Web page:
The LIDAR group continuously look for highly self-motivated students. We are receiving many emails every semester so please be patient if you have not heard back from us for a few days. We will get back to you if your background could be a good fit for the lab. You are also highly recommended to read the following information before you send your inquiry email.

Graduate Students

If you are currently Georgia Tech graduate students, please send the following materials in your email: CV/resume, 1-2 representative papers/reports/documents that can demonstrate your academic research capabilities, and 2-3 reference points of contact. I usually don’t schedule individual meetings unless the lab has an impending demand in specific directions or your background matches well.

If you are non-GT students and looking for graduate research positions, please submit your application via the GT graduate school system. You can apply for the Georgia Tech Mechanical Engineering or Robotics Ph.D. program with Mechanical Engineering as your home department. If you get admitted, please reach out to me early January or February and we can discuss if there is a match. A list of Georgia Tech fellowships is here

Visiting Scholars and Postdocs

If you are looking for a visiting scholar position, please attach the materials mentioned above in your email and explicitly indicate your visiting period (starting and ending dates), and a supporting letter (or at least email contact info) from your current advisor. Our school has a policy on a maximum number of visiting scholars at one period, so the visiting position may not be always available. Being flexible in the visiting period could be helpful.

The lab currently does not have an opening position for a postdoc.

Undergraduate Students

If you are Georgia Tech undergraduate students, we have a VIP project structured in the form of several sub-teams. You can join the team for course credit. Please also see the post below for more details. Undergraduate students are expected to commit 10-15 hours per week on a project and present your progress during our bi-weekly group meetings. With this level of time commitment, the PI can structure a specific project producing expectable outcomes. If you would like to bring a new project that could complement current lab research projects, please explicitly state that in your email and elaborate on how that project will contribute to the lab research. If you want to register ME specific problems for credit, a standard requirement is to write a mid-term report (2-3 pages) and a 6-page final report for your research project.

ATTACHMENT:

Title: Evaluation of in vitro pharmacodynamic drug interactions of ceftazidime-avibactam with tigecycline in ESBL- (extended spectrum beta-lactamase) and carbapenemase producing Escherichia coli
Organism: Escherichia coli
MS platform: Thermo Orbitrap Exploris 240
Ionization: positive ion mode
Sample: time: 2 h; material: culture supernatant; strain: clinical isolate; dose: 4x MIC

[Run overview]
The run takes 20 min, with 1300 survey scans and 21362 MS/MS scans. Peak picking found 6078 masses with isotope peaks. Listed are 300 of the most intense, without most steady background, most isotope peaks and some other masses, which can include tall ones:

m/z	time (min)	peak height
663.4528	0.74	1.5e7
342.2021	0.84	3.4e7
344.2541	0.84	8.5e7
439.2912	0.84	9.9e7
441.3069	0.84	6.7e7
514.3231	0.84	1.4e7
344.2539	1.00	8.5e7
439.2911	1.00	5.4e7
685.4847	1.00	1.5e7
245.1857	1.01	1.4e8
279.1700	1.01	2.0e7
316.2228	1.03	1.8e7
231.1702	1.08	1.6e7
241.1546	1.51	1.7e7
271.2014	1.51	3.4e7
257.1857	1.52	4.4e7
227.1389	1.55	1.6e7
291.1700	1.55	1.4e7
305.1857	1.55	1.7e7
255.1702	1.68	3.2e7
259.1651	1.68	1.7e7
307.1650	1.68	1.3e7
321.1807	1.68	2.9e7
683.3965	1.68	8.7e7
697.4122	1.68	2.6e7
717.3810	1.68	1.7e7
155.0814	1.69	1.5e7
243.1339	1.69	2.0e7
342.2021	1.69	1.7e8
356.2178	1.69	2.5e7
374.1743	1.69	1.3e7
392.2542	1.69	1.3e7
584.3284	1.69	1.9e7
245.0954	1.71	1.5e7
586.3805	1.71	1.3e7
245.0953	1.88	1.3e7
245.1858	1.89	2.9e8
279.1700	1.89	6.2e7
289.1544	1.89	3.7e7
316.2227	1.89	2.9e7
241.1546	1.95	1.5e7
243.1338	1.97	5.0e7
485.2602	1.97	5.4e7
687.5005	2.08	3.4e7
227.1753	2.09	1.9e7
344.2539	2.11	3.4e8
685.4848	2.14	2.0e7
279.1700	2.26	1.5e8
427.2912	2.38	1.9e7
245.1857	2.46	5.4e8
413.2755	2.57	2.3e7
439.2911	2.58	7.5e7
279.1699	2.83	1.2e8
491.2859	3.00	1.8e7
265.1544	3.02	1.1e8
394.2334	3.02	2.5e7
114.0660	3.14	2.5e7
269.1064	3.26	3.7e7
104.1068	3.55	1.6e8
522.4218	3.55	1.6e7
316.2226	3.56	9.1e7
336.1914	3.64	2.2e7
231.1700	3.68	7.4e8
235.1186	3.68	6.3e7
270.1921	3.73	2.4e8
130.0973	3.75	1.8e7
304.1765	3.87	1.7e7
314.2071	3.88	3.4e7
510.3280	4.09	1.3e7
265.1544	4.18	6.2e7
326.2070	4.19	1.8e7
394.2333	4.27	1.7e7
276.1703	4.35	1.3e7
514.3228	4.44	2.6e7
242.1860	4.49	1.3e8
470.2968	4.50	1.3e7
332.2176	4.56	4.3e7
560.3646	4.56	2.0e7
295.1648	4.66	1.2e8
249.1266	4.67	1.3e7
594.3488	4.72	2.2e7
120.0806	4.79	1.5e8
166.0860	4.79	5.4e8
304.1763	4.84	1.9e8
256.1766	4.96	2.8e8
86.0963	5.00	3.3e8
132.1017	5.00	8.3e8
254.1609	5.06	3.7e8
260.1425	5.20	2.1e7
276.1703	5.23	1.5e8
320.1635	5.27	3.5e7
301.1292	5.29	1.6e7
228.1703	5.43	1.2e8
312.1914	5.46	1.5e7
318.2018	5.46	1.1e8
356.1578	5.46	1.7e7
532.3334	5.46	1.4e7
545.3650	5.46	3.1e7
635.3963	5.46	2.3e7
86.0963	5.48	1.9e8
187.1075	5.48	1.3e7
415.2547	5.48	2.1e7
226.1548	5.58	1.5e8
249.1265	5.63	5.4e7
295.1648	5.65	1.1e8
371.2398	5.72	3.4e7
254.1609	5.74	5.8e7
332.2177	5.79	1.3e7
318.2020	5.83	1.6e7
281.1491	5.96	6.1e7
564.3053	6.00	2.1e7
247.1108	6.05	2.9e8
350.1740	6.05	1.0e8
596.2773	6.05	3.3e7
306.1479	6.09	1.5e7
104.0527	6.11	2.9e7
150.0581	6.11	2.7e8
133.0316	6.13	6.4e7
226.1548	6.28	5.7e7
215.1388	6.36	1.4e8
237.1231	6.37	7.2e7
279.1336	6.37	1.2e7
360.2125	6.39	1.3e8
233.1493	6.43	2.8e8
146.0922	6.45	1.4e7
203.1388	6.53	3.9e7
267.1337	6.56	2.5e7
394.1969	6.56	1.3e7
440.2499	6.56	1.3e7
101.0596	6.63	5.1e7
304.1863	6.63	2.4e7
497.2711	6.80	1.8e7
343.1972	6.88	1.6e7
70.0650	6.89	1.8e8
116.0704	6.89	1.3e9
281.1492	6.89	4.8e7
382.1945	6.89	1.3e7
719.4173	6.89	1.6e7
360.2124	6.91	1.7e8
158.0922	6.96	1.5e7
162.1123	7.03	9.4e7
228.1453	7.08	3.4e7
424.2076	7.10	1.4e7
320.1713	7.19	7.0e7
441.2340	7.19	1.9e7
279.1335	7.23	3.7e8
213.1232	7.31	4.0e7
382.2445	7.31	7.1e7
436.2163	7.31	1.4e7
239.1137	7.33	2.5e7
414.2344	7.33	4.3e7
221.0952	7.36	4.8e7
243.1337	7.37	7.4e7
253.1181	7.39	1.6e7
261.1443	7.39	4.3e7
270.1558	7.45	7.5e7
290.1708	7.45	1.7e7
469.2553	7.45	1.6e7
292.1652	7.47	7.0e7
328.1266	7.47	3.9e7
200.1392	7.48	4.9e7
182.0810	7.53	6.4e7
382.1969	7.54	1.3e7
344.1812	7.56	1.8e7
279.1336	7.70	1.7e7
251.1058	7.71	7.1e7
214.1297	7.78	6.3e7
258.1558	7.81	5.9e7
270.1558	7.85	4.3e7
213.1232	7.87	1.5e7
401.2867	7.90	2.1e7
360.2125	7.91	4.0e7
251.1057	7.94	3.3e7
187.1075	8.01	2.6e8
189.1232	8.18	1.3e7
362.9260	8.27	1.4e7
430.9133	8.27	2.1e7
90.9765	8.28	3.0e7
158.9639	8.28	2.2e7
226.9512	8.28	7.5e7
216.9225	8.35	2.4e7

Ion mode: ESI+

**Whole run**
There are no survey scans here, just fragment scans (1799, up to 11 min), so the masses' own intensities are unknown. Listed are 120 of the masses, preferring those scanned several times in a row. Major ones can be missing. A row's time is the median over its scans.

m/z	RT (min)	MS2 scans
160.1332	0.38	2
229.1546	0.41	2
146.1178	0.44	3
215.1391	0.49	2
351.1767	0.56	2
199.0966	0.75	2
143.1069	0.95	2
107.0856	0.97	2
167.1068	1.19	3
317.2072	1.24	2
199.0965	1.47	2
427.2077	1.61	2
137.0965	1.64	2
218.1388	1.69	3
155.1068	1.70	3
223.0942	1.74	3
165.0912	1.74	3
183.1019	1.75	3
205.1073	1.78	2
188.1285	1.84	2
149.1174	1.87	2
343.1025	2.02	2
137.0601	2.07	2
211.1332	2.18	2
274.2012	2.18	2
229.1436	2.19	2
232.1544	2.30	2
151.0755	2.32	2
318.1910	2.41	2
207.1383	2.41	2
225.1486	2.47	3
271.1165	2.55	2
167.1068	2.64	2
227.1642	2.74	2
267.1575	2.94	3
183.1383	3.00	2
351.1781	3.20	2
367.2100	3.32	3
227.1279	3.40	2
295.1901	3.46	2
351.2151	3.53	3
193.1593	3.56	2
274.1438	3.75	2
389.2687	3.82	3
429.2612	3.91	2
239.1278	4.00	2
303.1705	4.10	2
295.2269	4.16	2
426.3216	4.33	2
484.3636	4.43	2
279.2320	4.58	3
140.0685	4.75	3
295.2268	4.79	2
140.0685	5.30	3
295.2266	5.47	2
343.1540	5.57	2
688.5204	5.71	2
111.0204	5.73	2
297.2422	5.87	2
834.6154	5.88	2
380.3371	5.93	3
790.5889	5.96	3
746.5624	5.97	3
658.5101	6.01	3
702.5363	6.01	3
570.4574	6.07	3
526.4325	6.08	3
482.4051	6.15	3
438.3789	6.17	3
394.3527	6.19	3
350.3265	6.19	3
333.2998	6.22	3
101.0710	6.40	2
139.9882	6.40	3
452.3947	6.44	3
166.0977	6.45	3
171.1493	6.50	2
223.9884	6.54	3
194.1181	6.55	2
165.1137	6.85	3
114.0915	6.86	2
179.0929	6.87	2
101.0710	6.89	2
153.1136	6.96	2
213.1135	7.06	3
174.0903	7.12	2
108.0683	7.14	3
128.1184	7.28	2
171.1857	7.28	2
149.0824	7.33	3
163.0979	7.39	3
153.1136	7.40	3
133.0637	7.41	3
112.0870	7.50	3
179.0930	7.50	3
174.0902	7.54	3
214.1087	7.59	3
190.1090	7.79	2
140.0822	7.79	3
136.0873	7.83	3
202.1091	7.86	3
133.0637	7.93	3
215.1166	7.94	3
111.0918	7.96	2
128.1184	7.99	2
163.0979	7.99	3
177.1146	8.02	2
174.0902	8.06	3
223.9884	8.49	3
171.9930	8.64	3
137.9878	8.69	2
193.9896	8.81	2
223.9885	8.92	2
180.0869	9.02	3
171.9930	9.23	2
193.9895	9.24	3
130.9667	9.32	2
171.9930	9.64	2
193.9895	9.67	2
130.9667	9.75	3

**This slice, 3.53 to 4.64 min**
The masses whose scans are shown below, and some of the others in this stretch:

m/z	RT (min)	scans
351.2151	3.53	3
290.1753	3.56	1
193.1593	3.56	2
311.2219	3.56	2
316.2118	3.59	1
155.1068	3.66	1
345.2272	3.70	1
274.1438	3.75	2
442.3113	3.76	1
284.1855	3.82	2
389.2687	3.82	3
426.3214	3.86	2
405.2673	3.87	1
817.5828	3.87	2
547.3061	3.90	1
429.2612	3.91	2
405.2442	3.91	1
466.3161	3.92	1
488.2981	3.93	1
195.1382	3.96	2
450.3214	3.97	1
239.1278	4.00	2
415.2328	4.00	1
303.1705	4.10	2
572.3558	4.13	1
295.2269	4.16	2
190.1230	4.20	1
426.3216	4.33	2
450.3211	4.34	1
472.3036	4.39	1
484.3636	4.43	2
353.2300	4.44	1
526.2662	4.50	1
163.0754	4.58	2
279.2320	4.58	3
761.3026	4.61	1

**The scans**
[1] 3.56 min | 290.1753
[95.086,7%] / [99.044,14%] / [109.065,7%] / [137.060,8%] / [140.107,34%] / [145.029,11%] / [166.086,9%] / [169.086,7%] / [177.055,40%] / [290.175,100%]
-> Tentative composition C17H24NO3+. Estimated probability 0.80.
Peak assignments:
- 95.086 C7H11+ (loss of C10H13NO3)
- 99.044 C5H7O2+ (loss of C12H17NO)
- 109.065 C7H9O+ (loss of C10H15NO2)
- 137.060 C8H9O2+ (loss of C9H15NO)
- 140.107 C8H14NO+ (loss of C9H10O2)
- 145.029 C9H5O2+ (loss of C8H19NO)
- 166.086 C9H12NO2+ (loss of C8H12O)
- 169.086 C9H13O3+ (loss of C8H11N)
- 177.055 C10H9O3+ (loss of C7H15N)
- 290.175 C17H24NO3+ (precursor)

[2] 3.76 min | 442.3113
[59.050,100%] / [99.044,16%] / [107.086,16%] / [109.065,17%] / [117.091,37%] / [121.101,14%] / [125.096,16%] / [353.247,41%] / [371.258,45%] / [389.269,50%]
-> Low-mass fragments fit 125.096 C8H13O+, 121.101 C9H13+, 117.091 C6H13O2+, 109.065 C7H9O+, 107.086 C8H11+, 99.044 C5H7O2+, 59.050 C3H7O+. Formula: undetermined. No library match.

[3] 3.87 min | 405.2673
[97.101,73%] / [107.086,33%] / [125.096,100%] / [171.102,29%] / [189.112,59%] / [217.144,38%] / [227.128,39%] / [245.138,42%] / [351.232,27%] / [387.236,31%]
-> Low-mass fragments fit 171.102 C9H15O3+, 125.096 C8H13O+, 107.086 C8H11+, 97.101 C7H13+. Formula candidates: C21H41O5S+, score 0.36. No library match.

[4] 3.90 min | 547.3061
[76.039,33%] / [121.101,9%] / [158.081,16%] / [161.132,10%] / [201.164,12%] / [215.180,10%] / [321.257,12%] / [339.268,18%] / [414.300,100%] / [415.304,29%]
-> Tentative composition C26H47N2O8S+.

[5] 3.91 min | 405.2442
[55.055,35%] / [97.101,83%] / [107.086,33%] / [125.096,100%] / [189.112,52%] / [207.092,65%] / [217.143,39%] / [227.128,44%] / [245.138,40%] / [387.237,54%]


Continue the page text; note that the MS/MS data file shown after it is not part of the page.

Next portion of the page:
As one of our leading projects, we are looking for highly motivated undergraduate students who are interested in the Athena upper body robot project — a Biomimetic and Dexterous Robot Avatar — as follows: (i) Athena upper body robot control, circuit, PCB design, and mechanical design to upgrade our current control system. Athena robot is a bio-inspired, highly agile upper body humanoid robot. It has more than 20 degrees-of-freedom and around 40 actuators. Our team has been actively improving our controller and mechanical design of this robot for dynamic manipulation. Our goal is to integrate this upper body robot with our bipedal walking robot Cassie for unified locomotion and manipulation. Students are expected to master skills in control, circuit design, Arduino programming, basics of mechatronics and control, mechanical design, and rapid prototyping. (ii) whole-body kinematics and multi-body dynamics for the upper body Athena robot, nonlinear dynamics, and impedance control of the upper body manipulator. Students are expected to have basic knowledge in robot multi-body dynamics and control, dynamic simulator, and Python/C++ programming skills. (iii) Perception algorithms of dynamic manipulation and rough terrain locomotion. For the locomotion project, we are interested in designing robust perception algorithms that can classify various types of terrains at runtime. For the manipulation project, the team is looking for real-time perception algorithms for agile grasping of irregular, soft, and deformable objects, and cluttered scene identification.

The lab is also initiating a few new projects on quadruped gait design, low-level control design, kinematics planning, soft contact modeling, and optimal control for dynamic grasping. The undergraduate students are highly encouraged and supported to participate in the graduate-level research and target scientific, publicable research outcomes. Please contact the lab PI for more information.